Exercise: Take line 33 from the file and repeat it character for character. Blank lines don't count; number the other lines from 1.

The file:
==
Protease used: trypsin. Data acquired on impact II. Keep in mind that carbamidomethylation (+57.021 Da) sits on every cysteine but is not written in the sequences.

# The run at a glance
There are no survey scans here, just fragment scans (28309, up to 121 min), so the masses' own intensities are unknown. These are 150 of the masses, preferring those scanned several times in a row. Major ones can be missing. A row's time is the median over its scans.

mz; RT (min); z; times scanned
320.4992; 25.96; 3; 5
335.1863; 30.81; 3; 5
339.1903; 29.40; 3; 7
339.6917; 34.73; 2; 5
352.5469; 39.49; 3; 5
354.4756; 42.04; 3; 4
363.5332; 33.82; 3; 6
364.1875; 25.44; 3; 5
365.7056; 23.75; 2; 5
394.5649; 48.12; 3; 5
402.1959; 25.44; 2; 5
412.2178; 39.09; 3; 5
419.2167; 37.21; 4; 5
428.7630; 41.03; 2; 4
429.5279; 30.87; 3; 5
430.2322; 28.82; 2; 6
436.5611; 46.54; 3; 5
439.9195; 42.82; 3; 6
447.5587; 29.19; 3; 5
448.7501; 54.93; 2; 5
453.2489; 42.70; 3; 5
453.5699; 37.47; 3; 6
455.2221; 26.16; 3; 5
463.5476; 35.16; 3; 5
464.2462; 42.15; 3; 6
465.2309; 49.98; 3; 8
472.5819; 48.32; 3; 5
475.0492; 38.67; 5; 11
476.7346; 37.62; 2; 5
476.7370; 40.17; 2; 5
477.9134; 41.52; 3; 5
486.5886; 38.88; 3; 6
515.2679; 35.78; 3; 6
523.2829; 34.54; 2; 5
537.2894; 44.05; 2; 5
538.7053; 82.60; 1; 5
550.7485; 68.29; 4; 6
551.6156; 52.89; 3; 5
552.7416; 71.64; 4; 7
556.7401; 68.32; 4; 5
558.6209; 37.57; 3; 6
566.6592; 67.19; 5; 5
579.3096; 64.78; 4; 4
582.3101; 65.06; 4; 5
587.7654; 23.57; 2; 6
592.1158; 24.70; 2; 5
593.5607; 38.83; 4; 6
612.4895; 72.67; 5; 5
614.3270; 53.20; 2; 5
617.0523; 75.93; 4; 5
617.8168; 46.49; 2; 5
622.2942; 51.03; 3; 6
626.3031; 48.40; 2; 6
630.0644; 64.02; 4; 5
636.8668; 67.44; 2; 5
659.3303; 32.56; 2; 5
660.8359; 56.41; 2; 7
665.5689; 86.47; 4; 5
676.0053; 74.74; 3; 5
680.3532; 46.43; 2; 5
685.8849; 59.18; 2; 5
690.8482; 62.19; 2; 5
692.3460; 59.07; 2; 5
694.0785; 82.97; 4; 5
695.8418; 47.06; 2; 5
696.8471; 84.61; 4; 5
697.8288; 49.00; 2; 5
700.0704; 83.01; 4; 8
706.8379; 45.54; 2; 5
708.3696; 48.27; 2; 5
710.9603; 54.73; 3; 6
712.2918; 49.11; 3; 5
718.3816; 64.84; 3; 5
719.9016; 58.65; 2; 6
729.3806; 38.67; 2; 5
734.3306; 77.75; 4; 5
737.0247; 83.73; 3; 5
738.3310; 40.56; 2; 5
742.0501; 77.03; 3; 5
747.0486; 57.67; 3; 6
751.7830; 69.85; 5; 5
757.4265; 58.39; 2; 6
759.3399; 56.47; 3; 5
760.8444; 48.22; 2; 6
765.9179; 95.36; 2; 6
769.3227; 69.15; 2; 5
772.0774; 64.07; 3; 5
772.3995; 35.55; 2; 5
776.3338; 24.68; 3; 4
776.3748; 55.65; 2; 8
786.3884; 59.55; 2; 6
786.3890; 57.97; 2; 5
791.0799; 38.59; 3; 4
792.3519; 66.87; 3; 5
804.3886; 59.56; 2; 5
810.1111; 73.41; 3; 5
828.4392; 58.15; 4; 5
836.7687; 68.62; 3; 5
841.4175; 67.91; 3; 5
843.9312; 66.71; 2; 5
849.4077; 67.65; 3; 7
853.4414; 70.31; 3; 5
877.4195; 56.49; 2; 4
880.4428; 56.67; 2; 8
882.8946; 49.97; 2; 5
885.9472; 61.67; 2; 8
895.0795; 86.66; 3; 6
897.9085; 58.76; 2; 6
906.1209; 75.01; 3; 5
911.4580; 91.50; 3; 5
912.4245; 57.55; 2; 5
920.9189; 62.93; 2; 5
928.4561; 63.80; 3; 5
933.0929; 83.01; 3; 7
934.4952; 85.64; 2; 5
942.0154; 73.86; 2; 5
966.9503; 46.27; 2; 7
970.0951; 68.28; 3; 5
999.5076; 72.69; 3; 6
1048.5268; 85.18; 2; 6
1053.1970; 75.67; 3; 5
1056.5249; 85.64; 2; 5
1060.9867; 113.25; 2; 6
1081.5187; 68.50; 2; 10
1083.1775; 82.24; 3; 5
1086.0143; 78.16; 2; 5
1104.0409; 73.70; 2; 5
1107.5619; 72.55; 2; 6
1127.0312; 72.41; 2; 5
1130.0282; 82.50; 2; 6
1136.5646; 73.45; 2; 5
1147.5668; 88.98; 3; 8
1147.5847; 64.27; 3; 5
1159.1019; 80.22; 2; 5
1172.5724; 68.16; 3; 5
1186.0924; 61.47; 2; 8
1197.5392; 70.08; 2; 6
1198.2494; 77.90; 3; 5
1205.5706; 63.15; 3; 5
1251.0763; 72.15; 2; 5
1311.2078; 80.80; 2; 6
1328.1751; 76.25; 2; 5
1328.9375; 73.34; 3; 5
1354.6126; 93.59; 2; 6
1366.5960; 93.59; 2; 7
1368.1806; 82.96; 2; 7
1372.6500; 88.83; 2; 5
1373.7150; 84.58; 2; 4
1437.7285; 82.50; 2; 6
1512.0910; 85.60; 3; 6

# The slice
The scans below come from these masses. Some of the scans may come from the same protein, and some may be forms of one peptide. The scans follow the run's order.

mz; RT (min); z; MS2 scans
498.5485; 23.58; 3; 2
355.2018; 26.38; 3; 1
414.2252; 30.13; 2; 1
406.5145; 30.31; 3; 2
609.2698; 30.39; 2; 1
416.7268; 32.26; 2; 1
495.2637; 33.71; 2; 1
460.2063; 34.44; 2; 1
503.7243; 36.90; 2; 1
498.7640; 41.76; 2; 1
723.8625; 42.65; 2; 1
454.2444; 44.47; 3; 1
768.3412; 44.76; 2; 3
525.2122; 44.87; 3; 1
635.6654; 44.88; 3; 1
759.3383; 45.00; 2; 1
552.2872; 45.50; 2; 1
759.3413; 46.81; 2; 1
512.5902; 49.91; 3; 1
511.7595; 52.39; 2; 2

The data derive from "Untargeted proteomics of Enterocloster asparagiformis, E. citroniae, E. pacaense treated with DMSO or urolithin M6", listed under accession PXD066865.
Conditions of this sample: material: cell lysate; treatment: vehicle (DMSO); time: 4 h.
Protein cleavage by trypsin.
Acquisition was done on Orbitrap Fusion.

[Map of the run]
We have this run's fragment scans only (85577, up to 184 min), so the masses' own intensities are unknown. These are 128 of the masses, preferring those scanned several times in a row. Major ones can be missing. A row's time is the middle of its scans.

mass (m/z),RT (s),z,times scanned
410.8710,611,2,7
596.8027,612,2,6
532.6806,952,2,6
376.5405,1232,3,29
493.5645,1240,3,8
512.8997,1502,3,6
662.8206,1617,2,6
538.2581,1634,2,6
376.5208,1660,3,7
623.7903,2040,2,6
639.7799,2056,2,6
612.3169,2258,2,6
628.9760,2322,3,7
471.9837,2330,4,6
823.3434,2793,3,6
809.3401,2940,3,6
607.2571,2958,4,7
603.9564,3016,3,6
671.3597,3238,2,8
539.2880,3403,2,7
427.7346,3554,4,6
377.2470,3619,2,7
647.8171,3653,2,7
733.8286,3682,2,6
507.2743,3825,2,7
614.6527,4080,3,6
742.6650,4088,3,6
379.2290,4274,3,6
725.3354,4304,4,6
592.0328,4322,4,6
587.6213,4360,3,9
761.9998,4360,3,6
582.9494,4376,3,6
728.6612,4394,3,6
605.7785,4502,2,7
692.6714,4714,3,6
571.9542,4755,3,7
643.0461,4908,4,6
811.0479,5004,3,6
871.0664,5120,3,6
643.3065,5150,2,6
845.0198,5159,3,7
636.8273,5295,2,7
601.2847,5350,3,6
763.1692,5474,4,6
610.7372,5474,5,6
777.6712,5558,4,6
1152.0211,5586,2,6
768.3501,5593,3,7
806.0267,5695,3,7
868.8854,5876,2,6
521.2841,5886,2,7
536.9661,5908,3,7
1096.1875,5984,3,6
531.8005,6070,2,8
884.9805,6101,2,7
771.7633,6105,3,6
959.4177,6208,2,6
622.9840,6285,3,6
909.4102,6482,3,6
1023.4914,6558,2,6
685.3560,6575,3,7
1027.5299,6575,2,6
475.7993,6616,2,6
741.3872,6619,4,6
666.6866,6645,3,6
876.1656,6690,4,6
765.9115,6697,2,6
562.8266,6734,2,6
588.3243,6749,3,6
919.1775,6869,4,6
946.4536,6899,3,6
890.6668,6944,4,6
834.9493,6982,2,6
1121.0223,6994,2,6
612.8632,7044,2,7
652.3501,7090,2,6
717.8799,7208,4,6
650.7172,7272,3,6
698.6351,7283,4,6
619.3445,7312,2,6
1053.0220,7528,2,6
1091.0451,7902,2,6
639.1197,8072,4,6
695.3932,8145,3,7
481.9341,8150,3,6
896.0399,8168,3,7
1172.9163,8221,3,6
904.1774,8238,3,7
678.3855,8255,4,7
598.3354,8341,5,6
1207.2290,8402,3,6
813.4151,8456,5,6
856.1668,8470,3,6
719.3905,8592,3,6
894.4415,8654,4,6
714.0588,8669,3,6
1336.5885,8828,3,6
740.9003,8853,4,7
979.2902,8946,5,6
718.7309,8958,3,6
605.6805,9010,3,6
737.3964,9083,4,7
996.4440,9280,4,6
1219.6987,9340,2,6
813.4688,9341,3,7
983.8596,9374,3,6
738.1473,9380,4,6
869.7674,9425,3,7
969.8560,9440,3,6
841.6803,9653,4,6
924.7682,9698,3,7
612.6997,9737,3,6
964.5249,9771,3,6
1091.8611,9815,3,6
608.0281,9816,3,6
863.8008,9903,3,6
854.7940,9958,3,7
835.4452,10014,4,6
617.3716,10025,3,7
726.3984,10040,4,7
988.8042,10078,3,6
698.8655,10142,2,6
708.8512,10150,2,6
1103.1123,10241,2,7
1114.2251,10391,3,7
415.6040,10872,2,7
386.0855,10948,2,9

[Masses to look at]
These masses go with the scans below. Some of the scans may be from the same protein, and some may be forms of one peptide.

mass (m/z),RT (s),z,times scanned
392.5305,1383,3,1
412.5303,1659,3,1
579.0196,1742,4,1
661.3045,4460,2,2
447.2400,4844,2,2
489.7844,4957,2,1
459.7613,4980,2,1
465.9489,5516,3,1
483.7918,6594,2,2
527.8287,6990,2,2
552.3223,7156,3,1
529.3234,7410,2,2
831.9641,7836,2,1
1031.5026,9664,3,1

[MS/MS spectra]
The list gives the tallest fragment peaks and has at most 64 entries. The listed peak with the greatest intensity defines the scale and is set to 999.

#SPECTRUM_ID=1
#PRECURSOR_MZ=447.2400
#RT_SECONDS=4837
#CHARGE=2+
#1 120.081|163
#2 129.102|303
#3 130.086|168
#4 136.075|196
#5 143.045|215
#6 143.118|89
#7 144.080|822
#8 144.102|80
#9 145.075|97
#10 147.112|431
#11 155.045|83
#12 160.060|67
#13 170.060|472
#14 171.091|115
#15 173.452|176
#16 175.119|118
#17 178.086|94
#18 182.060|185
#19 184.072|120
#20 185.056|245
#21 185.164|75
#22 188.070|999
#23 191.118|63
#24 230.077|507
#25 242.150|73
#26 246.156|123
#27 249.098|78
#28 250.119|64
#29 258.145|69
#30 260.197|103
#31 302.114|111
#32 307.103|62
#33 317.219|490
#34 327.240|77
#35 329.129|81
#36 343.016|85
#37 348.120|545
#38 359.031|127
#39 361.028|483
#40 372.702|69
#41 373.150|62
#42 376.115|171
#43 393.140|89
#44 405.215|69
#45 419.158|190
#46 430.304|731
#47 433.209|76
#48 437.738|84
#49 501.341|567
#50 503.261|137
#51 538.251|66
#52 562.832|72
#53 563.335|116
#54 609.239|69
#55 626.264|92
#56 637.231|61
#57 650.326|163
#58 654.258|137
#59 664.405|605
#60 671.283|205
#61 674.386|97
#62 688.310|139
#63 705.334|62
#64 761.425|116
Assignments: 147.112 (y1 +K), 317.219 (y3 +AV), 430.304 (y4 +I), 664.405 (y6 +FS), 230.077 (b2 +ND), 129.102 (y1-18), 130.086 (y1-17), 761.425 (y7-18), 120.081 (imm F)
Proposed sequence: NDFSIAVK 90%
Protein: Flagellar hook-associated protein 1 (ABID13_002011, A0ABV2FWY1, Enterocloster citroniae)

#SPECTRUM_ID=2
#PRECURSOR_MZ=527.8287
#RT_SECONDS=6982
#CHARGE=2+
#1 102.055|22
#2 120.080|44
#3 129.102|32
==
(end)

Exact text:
476.7346; 37.62; 2; 5